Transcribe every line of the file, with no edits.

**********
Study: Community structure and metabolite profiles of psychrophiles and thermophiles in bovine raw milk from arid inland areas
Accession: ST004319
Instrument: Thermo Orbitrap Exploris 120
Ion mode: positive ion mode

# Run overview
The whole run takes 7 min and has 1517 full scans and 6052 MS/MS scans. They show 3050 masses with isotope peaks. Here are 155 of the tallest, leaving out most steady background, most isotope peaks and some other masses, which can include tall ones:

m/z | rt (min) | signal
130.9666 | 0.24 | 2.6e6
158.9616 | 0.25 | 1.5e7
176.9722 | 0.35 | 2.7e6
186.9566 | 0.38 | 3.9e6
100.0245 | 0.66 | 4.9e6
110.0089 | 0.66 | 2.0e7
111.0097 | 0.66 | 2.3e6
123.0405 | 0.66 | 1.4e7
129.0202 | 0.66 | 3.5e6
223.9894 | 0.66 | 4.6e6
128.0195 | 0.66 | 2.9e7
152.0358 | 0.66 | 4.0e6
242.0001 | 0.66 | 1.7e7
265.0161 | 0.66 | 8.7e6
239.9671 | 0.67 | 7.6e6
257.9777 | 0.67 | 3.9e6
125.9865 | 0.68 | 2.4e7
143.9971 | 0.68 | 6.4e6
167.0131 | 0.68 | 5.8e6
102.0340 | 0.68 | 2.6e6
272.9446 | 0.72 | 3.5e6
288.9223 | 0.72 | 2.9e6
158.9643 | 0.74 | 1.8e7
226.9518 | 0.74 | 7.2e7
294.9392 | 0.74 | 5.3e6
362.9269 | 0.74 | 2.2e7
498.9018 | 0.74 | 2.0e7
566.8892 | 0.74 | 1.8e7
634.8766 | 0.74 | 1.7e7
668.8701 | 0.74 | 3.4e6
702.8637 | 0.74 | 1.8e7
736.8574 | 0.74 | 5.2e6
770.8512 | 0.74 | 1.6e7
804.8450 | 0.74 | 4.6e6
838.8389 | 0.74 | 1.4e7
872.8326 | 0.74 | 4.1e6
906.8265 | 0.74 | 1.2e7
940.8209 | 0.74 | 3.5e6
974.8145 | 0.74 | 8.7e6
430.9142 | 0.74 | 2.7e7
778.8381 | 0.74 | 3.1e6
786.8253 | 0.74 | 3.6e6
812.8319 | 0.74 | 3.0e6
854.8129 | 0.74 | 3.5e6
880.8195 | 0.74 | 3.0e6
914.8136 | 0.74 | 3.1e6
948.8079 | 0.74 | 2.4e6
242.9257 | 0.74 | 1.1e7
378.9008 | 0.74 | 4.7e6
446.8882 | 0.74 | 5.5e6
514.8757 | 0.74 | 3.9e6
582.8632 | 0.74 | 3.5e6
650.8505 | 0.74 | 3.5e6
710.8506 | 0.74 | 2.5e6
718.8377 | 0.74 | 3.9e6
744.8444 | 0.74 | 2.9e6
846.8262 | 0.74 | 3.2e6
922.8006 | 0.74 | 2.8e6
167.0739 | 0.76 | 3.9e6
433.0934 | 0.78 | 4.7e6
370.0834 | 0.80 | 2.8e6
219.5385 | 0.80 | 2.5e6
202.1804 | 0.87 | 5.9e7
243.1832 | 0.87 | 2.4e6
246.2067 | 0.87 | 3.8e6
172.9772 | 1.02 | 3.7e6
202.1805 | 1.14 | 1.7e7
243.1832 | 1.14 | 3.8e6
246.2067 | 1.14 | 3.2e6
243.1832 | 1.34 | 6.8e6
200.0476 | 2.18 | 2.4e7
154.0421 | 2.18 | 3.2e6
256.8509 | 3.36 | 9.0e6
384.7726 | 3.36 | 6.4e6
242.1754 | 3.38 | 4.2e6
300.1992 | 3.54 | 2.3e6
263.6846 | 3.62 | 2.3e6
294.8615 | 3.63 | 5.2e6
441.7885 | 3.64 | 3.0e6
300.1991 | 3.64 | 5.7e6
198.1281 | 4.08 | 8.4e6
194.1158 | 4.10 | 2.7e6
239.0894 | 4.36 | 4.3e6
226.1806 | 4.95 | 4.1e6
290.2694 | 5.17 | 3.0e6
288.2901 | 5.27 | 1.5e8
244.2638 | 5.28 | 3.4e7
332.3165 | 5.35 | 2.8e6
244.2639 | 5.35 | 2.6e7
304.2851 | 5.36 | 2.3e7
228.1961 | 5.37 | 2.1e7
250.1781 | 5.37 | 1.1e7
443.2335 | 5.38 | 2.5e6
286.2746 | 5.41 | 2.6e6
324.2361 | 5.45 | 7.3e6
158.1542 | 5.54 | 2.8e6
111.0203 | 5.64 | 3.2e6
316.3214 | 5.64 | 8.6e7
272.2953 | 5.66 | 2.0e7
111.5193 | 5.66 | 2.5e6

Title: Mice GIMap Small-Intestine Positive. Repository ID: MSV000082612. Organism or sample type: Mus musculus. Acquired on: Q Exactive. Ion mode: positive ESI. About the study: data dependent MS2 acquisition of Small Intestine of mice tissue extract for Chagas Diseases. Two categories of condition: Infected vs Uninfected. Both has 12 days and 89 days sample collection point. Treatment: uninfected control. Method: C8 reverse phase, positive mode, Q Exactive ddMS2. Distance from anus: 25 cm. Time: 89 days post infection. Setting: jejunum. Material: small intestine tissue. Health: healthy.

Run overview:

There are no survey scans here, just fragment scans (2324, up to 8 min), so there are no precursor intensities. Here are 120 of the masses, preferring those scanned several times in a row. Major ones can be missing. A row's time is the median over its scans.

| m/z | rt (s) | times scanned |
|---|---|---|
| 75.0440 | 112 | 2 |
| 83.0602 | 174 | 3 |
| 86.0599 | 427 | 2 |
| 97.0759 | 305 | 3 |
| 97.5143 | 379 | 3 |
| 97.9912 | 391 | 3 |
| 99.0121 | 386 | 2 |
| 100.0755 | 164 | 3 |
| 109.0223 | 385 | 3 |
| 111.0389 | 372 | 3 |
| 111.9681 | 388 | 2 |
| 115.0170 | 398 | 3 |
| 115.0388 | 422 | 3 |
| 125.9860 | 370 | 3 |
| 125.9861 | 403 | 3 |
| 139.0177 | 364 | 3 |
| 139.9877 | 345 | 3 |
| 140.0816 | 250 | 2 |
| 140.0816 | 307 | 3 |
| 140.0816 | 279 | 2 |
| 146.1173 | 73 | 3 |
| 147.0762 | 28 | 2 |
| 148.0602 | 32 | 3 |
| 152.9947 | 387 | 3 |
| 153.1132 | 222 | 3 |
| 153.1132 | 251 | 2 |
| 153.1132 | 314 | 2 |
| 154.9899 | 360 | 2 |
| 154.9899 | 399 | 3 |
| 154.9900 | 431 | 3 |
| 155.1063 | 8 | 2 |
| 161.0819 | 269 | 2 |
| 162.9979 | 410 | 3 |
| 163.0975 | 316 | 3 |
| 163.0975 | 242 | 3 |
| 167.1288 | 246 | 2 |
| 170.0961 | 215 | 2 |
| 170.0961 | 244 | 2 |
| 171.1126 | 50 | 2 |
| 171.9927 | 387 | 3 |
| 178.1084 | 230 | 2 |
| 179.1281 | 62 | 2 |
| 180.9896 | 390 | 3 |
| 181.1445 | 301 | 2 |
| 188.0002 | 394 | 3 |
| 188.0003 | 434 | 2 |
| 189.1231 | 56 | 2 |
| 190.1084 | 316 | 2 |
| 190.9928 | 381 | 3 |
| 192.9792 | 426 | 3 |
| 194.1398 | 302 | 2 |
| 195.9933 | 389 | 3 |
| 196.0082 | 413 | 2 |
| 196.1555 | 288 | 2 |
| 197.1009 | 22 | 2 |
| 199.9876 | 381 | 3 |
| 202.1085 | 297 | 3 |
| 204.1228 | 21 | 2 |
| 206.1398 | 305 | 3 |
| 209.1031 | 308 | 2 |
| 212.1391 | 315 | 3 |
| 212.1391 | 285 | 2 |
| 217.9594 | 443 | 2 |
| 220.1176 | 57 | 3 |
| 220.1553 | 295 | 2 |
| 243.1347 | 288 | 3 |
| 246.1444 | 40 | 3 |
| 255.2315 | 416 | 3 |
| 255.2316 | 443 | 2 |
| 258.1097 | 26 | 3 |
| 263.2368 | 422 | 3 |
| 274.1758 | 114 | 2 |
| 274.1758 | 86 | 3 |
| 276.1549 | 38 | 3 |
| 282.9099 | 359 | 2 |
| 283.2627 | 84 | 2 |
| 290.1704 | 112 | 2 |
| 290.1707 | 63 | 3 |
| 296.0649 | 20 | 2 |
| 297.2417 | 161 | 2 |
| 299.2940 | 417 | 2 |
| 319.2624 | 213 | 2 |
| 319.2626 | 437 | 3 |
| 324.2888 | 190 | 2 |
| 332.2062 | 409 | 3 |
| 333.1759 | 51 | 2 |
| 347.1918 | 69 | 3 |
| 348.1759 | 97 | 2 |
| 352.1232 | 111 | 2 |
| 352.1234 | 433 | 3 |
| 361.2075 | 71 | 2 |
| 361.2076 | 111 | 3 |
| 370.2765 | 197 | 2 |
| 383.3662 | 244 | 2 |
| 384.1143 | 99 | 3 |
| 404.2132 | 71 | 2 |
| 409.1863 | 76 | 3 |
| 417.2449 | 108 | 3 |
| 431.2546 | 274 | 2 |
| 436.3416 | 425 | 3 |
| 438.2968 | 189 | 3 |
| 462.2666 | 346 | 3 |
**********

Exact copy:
Study: Community structure and metabolite profiles of psychrophiles and thermophiles in bovine raw milk from arid inland areas
Accession: ST004319
Instrument: Thermo Orbitrap Exploris 120
Ion mode: positive ion mode

# Run overview
The whole run takes 7 min and has 1517 full scans and 6052 MS/MS scans. They show 3050 masses with isotope peaks. Here are 155 of the tallest, leaving out most steady background, most isotope peaks and some other masses, which can include tall ones:

m/z | rt (min) | signal
130.9666 | 0.24 | 2.6e6
158.9616 | 0.25 | 1.5e7
176.9722 | 0.35 | 2.7e6
186.9566 | 0.38 | 3.9e6
100.0245 | 0.66 | 4.9e6
110.0089 | 0.66 | 2.0e7
111.0097 | 0.66 | 2.3e6
123.0405 | 0.66 | 1.4e7
129.0202 | 0.66 | 3.5e6
223.9894 | 0.66 | 4.6e6
128.0195 | 0.66 | 2.9e7
152.0358 | 0.66 | 4.0e6
242.0001 | 0.66 | 1.7e7
265.0161 | 0.66 | 8.7e6
239.9671 | 0.67 | 7.6e6
257.9777 | 0.67 | 3.9e6
125.9865 | 0.68 | 2.4e7
143.9971 | 0.68 | 6.4e6
167.0131 | 0.68 | 5.8e6
102.0340 | 0.68 | 2.6e6
272.9446 | 0.72 | 3.5e6
288.9223 | 0.72 | 2.9e6
158.9643 | 0.74 | 1.8e7
226.9518 | 0.74 | 7.2e7
294.9392 | 0.74 | 5.3e6
362.9269 | 0.74 | 2.2e7
498.9018 | 0.74 | 2.0e7
566.8892 | 0.74 | 1.8e7
634.8766 | 0.74 | 1.7e7
668.8701 | 0.74 | 3.4e6
702.8637 | 0.74 | 1.8e7
736.8574 | 0.74 | 5.2e6
770.8512 | 0.74 | 1.6e7
804.8450 | 0.74 | 4.6e6
838.8389 | 0.74 | 1.4e7
872.8326 | 0.74 | 4.1e6
906.8265 | 0.74 | 1.2e7
940.8209 | 0.74 | 3.5e6
974.8145 | 0.74 | 8.7e6
430.9142 | 0.74 | 2.7e7
778.8381 | 0.74 | 3.1e6
786.8253 | 0.74 | 3.6e6
812.8319 | 0.74 | 3.0e6
854.8129 | 0.74 | 3.5e6
880.8195 | 0.74 | 3.0e6
914.8136 | 0.74 | 3.1e6
948.8079 | 0.74 | 2.4e6
242.9257 | 0.74 | 1.1e7
378.9008 | 0.74 | 4.7e6
446.8882 | 0.74 | 5.5e6
514.8757 | 0.74 | 3.9e6
582.8632 | 0.74 | 3.5e6
650.8505 | 0.74 | 3.5e6
710.8506 | 0.74 | 2.5e6
718.8377 | 0.74 | 3.9e6
744.8444 | 0.74 | 2.9e6
846.8262 | 0.74 | 3.2e6
922.8006 | 0.74 | 2.8e6
167.0739 | 0.76 | 3.9e6
433.0934 | 0.78 | 4.7e6
370.0834 | 0.80 | 2.8e6
219.5385 | 0.80 | 2.5e6
202.1804 | 0.87 | 5.9e7
243.1832 | 0.87 | 2.4e6
246.2067 | 0.87 | 3.8e6
172.9772 | 1.02 | 3.7e6
202.1805 | 1.14 | 1.7e7
243.1832 | 1.14 | 3.8e6
246.2067 | 1.14 | 3.2e6
243.1832 | 1.34 | 6.8e6
200.0476 | 2.18 | 2.4e7
154.0421 | 2.18 | 3.2e6
256.8509 | 3.36 | 9.0e6
384.7726 | 3.36 | 6.4e6
242.1754 | 3.38 | 4.2e6
300.1992 | 3.54 | 2.3e6
263.6846 | 3.62 | 2.3e6
294.8615 | 3.63 | 5.2e6
441.7885 | 3.64 | 3.0e6
300.1991 | 3.64 | 5.7e6
198.1281 | 4.08 | 8.4e6
194.1158 | 4.10 | 2.7e6
239.0894 | 4.36 | 4.3e6
226.1806 | 4.95 | 4.1e6
290.2694 | 5.17 | 3.0e6
288.2901 | 5.27 | 1.5e8
244.2638 | 5.28 | 3.4e7
332.3165 | 5.35 | 2.8e6
244.2639 | 5.35 | 2.6e7
304.2851 | 5.36 | 2.3e7
228.1961 | 5.37 | 2.1e7
250.1781 | 5.37 | 1.1e7
443.2335 | 5.38 | 2.5e6
286.2746 | 5.41 | 2.6e6
324.2361 | 5.45 | 7.3e6
158.1542 | 5.54 | 2.8e6
111.0203 | 5.64 | 3.2e6
316.3214 | 5.64 | 8.6e7
272.2953 | 5.66 | 2.0e7
111.5193 | 5.66 | 2.5e6

Title: Mice GIMap Small-Intestine Positive. Repository ID: MSV000082612. Organism or sample type: Mus musculus. Acquired on: Q Exactive. Ion mode: positive ESI. About the study: data dependent MS2 acquisition of Small Intestine of mice tissue extract for Chagas Diseases. Two categories of condition: Infected vs Uninfected. Both has 12 days and 89 days sample collection point. Treatment: uninfected control. Method: C8 reverse phase, positive mode, Q Exactive ddMS2. Distance from anus: 25 cm. Time: 89 days post infection. Setting: jejunum. Material: small intestine tissue. Health: healthy.

Run overview:

There are no survey scans here, just fragment scans (2324, up to 8 min), so there are no precursor intensities. Here are 120 of the masses, preferring those scanned several times in a row. Major ones can be missing. A row's time is the median over its scans.

| m/z | rt (s) | times scanned |
|---|---|---|
| 75.0440 | 112 | 2 |
| 83.0602 | 174 | 3 |
| 86.0599 | 427 | 2 |
| 97.0759 | 305 | 3 |
| 97.5143 | 379 | 3 |
| 97.9912 | 391 | 3 |
| 99.0121 | 386 | 2 |
| 100.0755 | 164 | 3 |
| 109.0223 | 385 | 3 |
| 111.0389 | 372 | 3 |
| 111.9681 | 388 | 2 |
| 115.0170 | 398 | 3 |
| 115.0388 | 422 | 3 |
| 125.9860 | 370 | 3 |
| 125.9861 | 403 | 3 |
| 139.0177 | 364 | 3 |
| 139.9877 | 345 | 3 |
| 140.0816 | 250 | 2 |
| 140.0816 | 307 | 3 |
| 140.0816 | 279 | 2 |
| 146.1173 | 73 | 3 |
| 147.0762 | 28 | 2 |
| 148.0602 | 32 | 3 |
| 152.9947 | 387 | 3 |
| 153.1132 | 222 | 3 |
| 153.1132 | 251 | 2 |
| 153.1132 | 314 | 2 |
| 154.9899 | 360 | 2 |
| 154.9899 | 399 | 3 |
| 154.9900 | 431 | 3 |
| 155.1063 | 8 | 2 |
| 161.0819 | 269 | 2 |
| 162.9979 | 410 | 3 |
| 163.0975 | 316 | 3 |
| 163.0975 | 242 | 3 |
| 167.1288 | 246 | 2 |
| 170.0961 | 215 | 2 |
| 170.0961 | 244 | 2 |
| 171.1126 | 50 | 2 |
| 171.9927 | 387 | 3 |
| 178.1084 | 230 | 2 |
| 179.1281 | 62 | 2 |
| 180.9896 | 390 | 3 |
| 181.1445 | 301 | 2 |
| 188.0002 | 394 | 3 |
| 188.0003 | 434 | 2 |
| 189.1231 | 56 | 2 |
| 190.1084 | 316 | 2 |
| 190.9928 | 381 | 3 |
| 192.9792 | 426 | 3 |
| 194.1398 | 302 | 2 |
| 195.9933 | 389 | 3 |
| 196.0082 | 413 | 2 |
| 196.1555 | 288 | 2 |
| 197.1009 | 22 | 2 |
| 199.9876 | 381 | 3 |
| 202.1085 | 297 | 3 |
| 204.1228 | 21 | 2 |
| 206.1398 | 305 | 3 |
| 209.1031 | 308 | 2 |
| 212.1391 | 315 | 3 |
| 212.1391 | 285 | 2 |
| 217.9594 | 443 | 2 |
| 220.1176 | 57 | 3 |
| 220.1553 | 295 | 2 |
| 243.1347 | 288 | 3 |
| 246.1444 | 40 | 3 |
| 255.2315 | 416 | 3 |
| 255.2316 | 443 | 2 |
| 258.1097 | 26 | 3 |
| 263.2368 | 422 | 3 |
| 274.1758 | 114 | 2 |
| 274.1758 | 86 | 3 |
| 276.1549 | 38 | 3 |
| 282.9099 | 359 | 2 |
| 283.2627 | 84 | 2 |
| 290.1704 | 112 | 2 |
| 290.1707 | 63 | 3 |
| 296.0649 | 20 | 2 |
| 297.2417 | 161 | 2 |
| 299.2940 | 417 | 2 |
| 319.2624 | 213 | 2 |
| 319.2626 | 437 | 3 |
| 324.2888 | 190 | 2 |
| 332.2062 | 409 | 3 |
| 333.1759 | 51 | 2 |
| 347.1918 | 69 | 3 |
| 348.1759 | 97 | 2 |
| 352.1232 | 111 | 2 |
| 352.1234 | 433 | 3 |
| 361.2075 | 71 | 2 |
| 361.2076 | 111 | 3 |
| 370.2765 | 197 | 2 |
| 383.3662 | 244 | 2 |
| 384.1143 | 99 | 3 |
| 404.2132 | 71 | 2 |
| 409.1863 | 76 | 3 |
| 417.2449 | 108 | 3 |
| 431.2546 | 274 | 2 |
| 436.3416 | 425 | 3 |
| 438.2968 | 189 | 3 |
| 462.2666 | 346 | 3 |